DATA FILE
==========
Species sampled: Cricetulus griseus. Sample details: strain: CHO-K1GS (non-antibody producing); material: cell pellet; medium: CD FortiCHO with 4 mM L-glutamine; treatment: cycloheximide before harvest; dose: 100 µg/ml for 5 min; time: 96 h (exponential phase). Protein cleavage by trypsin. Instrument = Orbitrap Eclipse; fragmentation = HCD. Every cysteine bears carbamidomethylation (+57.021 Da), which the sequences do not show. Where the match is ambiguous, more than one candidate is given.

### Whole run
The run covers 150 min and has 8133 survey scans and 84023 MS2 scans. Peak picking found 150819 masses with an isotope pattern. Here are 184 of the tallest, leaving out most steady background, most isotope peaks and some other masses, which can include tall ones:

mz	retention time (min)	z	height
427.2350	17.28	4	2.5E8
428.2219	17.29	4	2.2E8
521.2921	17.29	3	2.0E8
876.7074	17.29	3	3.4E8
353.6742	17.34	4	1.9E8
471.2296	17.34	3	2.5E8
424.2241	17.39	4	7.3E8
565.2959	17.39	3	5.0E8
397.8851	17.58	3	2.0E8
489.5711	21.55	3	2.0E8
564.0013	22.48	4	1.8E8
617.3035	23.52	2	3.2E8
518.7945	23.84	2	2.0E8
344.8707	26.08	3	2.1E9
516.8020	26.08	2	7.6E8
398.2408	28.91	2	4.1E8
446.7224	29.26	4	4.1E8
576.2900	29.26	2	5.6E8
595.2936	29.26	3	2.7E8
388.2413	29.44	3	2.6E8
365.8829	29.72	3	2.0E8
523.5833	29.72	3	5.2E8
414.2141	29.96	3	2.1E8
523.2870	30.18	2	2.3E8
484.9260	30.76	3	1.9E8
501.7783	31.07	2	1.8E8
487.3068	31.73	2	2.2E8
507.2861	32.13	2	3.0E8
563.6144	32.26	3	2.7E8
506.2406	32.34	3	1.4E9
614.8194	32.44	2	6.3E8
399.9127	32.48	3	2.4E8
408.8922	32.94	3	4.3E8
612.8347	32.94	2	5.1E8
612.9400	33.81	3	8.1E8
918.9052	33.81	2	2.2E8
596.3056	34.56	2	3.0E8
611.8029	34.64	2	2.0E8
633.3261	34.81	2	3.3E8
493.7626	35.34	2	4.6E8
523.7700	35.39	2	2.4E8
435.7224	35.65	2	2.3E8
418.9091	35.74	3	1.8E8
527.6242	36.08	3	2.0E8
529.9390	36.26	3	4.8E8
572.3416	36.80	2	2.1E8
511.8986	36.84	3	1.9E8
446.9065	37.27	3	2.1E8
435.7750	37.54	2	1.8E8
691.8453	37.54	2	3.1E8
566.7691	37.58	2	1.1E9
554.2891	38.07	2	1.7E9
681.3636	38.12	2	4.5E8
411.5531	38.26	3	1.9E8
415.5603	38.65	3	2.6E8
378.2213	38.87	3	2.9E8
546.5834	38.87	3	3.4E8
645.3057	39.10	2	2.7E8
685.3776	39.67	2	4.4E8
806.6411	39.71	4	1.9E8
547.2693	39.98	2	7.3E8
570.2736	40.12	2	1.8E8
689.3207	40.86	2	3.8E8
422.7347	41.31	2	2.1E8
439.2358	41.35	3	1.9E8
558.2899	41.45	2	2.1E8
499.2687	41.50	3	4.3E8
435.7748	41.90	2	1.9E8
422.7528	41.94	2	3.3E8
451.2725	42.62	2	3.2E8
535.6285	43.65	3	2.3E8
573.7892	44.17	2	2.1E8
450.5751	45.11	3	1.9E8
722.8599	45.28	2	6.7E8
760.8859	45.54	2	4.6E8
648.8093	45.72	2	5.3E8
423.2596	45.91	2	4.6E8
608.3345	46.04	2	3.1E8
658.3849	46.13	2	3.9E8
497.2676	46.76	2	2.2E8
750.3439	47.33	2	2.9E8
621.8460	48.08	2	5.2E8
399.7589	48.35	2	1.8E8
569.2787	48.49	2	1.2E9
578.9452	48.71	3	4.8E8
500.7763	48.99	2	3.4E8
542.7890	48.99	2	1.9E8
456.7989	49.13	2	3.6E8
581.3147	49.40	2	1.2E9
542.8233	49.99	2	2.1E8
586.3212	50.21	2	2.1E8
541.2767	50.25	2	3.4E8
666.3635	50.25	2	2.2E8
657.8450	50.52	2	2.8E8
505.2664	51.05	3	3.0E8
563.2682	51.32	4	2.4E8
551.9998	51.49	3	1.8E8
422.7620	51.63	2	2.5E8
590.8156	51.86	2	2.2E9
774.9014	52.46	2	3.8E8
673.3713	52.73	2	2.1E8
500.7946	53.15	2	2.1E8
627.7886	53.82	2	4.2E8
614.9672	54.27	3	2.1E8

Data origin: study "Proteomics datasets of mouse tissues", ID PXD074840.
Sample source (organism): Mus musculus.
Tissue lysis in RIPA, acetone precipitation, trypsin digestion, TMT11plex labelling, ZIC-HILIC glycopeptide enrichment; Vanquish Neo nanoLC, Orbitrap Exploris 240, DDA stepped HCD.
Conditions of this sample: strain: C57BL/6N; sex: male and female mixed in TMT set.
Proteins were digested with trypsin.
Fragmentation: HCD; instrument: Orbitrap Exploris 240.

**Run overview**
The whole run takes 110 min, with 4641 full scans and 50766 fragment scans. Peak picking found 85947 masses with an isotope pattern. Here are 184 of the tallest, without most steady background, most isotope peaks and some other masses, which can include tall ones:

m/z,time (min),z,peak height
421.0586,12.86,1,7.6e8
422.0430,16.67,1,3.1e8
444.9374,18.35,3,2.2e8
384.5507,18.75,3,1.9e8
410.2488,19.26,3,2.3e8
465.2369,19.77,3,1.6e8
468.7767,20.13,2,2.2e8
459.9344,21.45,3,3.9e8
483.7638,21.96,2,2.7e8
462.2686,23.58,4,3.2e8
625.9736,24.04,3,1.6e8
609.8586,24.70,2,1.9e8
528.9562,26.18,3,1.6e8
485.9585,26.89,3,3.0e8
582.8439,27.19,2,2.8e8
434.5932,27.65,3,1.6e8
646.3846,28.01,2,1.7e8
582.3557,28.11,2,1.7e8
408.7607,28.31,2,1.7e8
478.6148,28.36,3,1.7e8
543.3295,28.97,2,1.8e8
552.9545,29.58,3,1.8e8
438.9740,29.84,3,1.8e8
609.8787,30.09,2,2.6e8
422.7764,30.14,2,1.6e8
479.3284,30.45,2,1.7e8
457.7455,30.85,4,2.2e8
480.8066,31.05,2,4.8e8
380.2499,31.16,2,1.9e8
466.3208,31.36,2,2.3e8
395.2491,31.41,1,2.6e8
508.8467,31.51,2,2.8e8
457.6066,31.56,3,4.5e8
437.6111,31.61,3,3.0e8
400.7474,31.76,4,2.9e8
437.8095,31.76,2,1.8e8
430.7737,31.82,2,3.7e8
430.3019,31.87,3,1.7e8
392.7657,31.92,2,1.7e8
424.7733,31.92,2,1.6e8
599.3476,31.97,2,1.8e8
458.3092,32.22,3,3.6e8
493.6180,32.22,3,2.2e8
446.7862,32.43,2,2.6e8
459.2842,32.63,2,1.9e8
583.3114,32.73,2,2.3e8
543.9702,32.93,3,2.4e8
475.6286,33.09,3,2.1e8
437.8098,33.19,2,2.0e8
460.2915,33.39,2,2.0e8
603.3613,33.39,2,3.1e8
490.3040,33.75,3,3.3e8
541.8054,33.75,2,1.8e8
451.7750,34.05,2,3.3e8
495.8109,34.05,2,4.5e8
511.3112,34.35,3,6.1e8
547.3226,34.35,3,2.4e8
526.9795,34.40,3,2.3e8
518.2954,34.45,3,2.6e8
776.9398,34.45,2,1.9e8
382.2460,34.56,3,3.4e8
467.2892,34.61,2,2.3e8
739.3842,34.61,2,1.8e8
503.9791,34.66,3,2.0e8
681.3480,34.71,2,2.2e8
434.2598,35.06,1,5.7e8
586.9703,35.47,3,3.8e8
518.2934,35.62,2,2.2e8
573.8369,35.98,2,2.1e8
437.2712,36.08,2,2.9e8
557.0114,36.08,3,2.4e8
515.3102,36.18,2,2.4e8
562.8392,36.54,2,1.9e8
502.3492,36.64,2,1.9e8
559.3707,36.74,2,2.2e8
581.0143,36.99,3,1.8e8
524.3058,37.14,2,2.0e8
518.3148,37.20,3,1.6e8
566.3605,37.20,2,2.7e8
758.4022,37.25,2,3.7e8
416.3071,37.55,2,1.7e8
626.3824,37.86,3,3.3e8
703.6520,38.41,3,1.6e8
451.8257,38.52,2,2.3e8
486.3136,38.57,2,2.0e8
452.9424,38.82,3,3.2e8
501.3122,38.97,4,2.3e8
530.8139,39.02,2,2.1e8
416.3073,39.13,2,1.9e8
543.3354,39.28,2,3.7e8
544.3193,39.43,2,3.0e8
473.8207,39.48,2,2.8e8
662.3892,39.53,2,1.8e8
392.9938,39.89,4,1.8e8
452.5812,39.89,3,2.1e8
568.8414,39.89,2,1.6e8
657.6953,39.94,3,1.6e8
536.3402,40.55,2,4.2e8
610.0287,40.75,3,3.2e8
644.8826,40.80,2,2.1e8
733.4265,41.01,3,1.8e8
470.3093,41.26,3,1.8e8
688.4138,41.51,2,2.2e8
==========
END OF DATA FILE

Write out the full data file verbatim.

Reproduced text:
Species sampled: Cricetulus griseus. Sample details: strain: CHO-K1GS (non-antibody producing); material: cell pellet; medium: CD FortiCHO with 4 mM L-glutamine; treatment: cycloheximide before harvest; dose: 100 µg/ml for 5 min; time: 96 h (exponential phase). Protein cleavage by trypsin. Instrument = Orbitrap Eclipse; fragmentation = HCD. Every cysteine bears carbamidomethylation (+57.021 Da), which the sequences do not show. Where the match is ambiguous, more than one candidate is given.

### Whole run
The run covers 150 min and has 8133 survey scans and 84023 MS2 scans. Peak picking found 150819 masses with an isotope pattern. Here are 184 of the tallest, leaving out most steady background, most isotope peaks and some other masses, which can include tall ones:

mz	retention time (min)	z	height
427.2350	17.28	4	2.5E8
428.2219	17.29	4	2.2E8
521.2921	17.29	3	2.0E8
876.7074	17.29	3	3.4E8
353.6742	17.34	4	1.9E8
471.2296	17.34	3	2.5E8
424.2241	17.39	4	7.3E8
565.2959	17.39	3	5.0E8
397.8851	17.58	3	2.0E8
489.5711	21.55	3	2.0E8
564.0013	22.48	4	1.8E8
617.3035	23.52	2	3.2E8
518.7945	23.84	2	2.0E8
344.8707	26.08	3	2.1E9
516.8020	26.08	2	7.6E8
398.2408	28.91	2	4.1E8
446.7224	29.26	4	4.1E8
576.2900	29.26	2	5.6E8
595.2936	29.26	3	2.7E8
388.2413	29.44	3	2.6E8
365.8829	29.72	3	2.0E8
523.5833	29.72	3	5.2E8
414.2141	29.96	3	2.1E8
523.2870	30.18	2	2.3E8
484.9260	30.76	3	1.9E8
501.7783	31.07	2	1.8E8
487.3068	31.73	2	2.2E8
507.2861	32.13	2	3.0E8
563.6144	32.26	3	2.7E8
506.2406	32.34	3	1.4E9
614.8194	32.44	2	6.3E8
399.9127	32.48	3	2.4E8
408.8922	32.94	3	4.3E8
612.8347	32.94	2	5.1E8
612.9400	33.81	3	8.1E8
918.9052	33.81	2	2.2E8
596.3056	34.56	2	3.0E8
611.8029	34.64	2	2.0E8
633.3261	34.81	2	3.3E8
493.7626	35.34	2	4.6E8
523.7700	35.39	2	2.4E8
435.7224	35.65	2	2.3E8
418.9091	35.74	3	1.8E8
527.6242	36.08	3	2.0E8
529.9390	36.26	3	4.8E8
572.3416	36.80	2	2.1E8
511.8986	36.84	3	1.9E8
446.9065	37.27	3	2.1E8
435.7750	37.54	2	1.8E8
691.8453	37.54	2	3.1E8
566.7691	37.58	2	1.1E9
554.2891	38.07	2	1.7E9
681.3636	38.12	2	4.5E8
411.5531	38.26	3	1.9E8
415.5603	38.65	3	2.6E8
378.2213	38.87	3	2.9E8
546.5834	38.87	3	3.4E8
645.3057	39.10	2	2.7E8
685.3776	39.67	2	4.4E8
806.6411	39.71	4	1.9E8
547.2693	39.98	2	7.3E8
570.2736	40.12	2	1.8E8
689.3207	40.86	2	3.8E8
422.7347	41.31	2	2.1E8
439.2358	41.35	3	1.9E8
558.2899	41.45	2	2.1E8
499.2687	41.50	3	4.3E8
435.7748	41.90	2	1.9E8
422.7528	41.94	2	3.3E8
451.2725	42.62	2	3.2E8
535.6285	43.65	3	2.3E8
573.7892	44.17	2	2.1E8
450.5751	45.11	3	1.9E8
722.8599	45.28	2	6.7E8
760.8859	45.54	2	4.6E8
648.8093	45.72	2	5.3E8
423.2596	45.91	2	4.6E8
608.3345	46.04	2	3.1E8
658.3849	46.13	2	3.9E8
497.2676	46.76	2	2.2E8
750.3439	47.33	2	2.9E8
621.8460	48.08	2	5.2E8
399.7589	48.35	2	1.8E8
569.2787	48.49	2	1.2E9
578.9452	48.71	3	4.8E8
500.7763	48.99	2	3.4E8
542.7890	48.99	2	1.9E8
456.7989	49.13	2	3.6E8
581.3147	49.40	2	1.2E9
542.8233	49.99	2	2.1E8
586.3212	50.21	2	2.1E8
541.2767	50.25	2	3.4E8
666.3635	50.25	2	2.2E8
657.8450	50.52	2	2.8E8
505.2664	51.05	3	3.0E8
563.2682	51.32	4	2.4E8
551.9998	51.49	3	1.8E8
422.7620	51.63	2	2.5E8
590.8156	51.86	2	2.2E9
774.9014	52.46	2	3.8E8
673.3713	52.73	2	2.1E8
500.7946	53.15	2	2.1E8
627.7886	53.82	2	4.2E8
614.9672	54.27	3	2.1E8

Data origin: study "Proteomics datasets of mouse tissues", ID PXD074840.
Sample source (organism): Mus musculus.
Tissue lysis in RIPA, acetone precipitation, trypsin digestion, TMT11plex labelling, ZIC-HILIC glycopeptide enrichment; Vanquish Neo nanoLC, Orbitrap Exploris 240, DDA stepped HCD.
Conditions of this sample: strain: C57BL/6N; sex: male and female mixed in TMT set.
Proteins were digested with trypsin.
Fragmentation: HCD; instrument: Orbitrap Exploris 240.

**Run overview**
The whole run takes 110 min, with 4641 full scans and 50766 fragment scans. Peak picking found 85947 masses with an isotope pattern. Here are 184 of the tallest, without most steady background, most isotope peaks and some other masses, which can include tall ones:

m/z,time (min),z,peak height
421.0586,12.86,1,7.6e8
422.0430,16.67,1,3.1e8
444.9374,18.35,3,2.2e8
384.5507,18.75,3,1.9e8
410.2488,19.26,3,2.3e8
465.2369,19.77,3,1.6e8
468.7767,20.13,2,2.2e8
459.9344,21.45,3,3.9e8
483.7638,21.96,2,2.7e8
462.2686,23.58,4,3.2e8
625.9736,24.04,3,1.6e8
609.8586,24.70,2,1.9e8
528.9562,26.18,3,1.6e8
485.9585,26.89,3,3.0e8
582.8439,27.19,2,2.8e8
434.5932,27.65,3,1.6e8
646.3846,28.01,2,1.7e8
582.3557,28.11,2,1.7e8
408.7607,28.31,2,1.7e8
478.6148,28.36,3,1.7e8
543.3295,28.97,2,1.8e8
552.9545,29.58,3,1.8e8
438.9740,29.84,3,1.8e8
609.8787,30.09,2,2.6e8
422.7764,30.14,2,1.6e8
479.3284,30.45,2,1.7e8
457.7455,30.85,4,2.2e8
480.8066,31.05,2,4.8e8
380.2499,31.16,2,1.9e8
466.3208,31.36,2,2.3e8
395.2491,31.41,1,2.6e8
508.8467,31.51,2,2.8e8
457.6066,31.56,3,4.5e8
437.6111,31.61,3,3.0e8
400.7474,31.76,4,2.9e8
437.8095,31.76,2,1.8e8
430.7737,31.82,2,3.7e8
430.3019,31.87,3,1.7e8
392.7657,31.92,2,1.7e8
424.7733,31.92,2,1.6e8
599.3476,31.97,2,1.8e8
458.3092,32.22,3,3.6e8
493.6180,32.22,3,2.2e8
446.7862,32.43,2,2.6e8
459.2842,32.63,2,1.9e8
583.3114,32.73,2,2.3e8
543.9702,32.93,3,2.4e8
475.6286,33.09,3,2.1e8
437.8098,33.19,2,2.0e8
460.2915,33.39,2,2.0e8
603.3613,33.39,2,3.1e8
490.3040,33.75,3,3.3e8
541.8054,33.75,2,1.8e8
451.7750,34.05,2,3.3e8
495.8109,34.05,2,4.5e8
511.3112,34.35,3,6.1e8
547.3226,34.35,3,2.4e8
526.9795,34.40,3,2.3e8
518.2954,34.45,3,2.6e8
776.9398,34.45,2,1.9e8
382.2460,34.56,3,3.4e8
467.2892,34.61,2,2.3e8
739.3842,34.61,2,1.8e8
503.9791,34.66,3,2.0e8
681.3480,34.71,2,2.2e8
434.2598,35.06,1,5.7e8
586.9703,35.47,3,3.8e8
518.2934,35.62,2,2.2e8
573.8369,35.98,2,2.1e8
437.2712,36.08,2,2.9e8
557.0114,36.08,3,2.4e8
515.3102,36.18,2,2.4e8
562.8392,36.54,2,1.9e8
502.3492,36.64,2,1.9e8
559.3707,36.74,2,2.2e8
581.0143,36.99,3,1.8e8
524.3058,37.14,2,2.0e8
518.3148,37.20,3,1.6e8
566.3605,37.20,2,2.7e8
758.4022,37.25,2,3.7e8
416.3071,37.55,2,1.7e8
626.3824,37.86,3,3.3e8
703.6520,38.41,3,1.6e8
451.8257,38.52,2,2.3e8
486.3136,38.57,2,2.0e8
452.9424,38.82,3,3.2e8
501.3122,38.97,4,2.3e8
530.8139,39.02,2,2.1e8
416.3073,39.13,2,1.9e8
543.3354,39.28,2,3.7e8
544.3193,39.43,2,3.0e8
473.8207,39.48,2,2.8e8
662.3892,39.53,2,1.8e8
392.9938,39.89,4,1.8e8
452.5812,39.89,3,2.1e8
568.8414,39.89,2,1.6e8
657.6953,39.94,3,1.6e8
536.3402,40.55,2,4.2e8
610.0287,40.75,3,3.2e8
644.8826,40.80,2,2.1e8
733.4265,41.01,3,1.8e8
470.3093,41.26,3,1.8e8
688.4138,41.51,2,2.2e8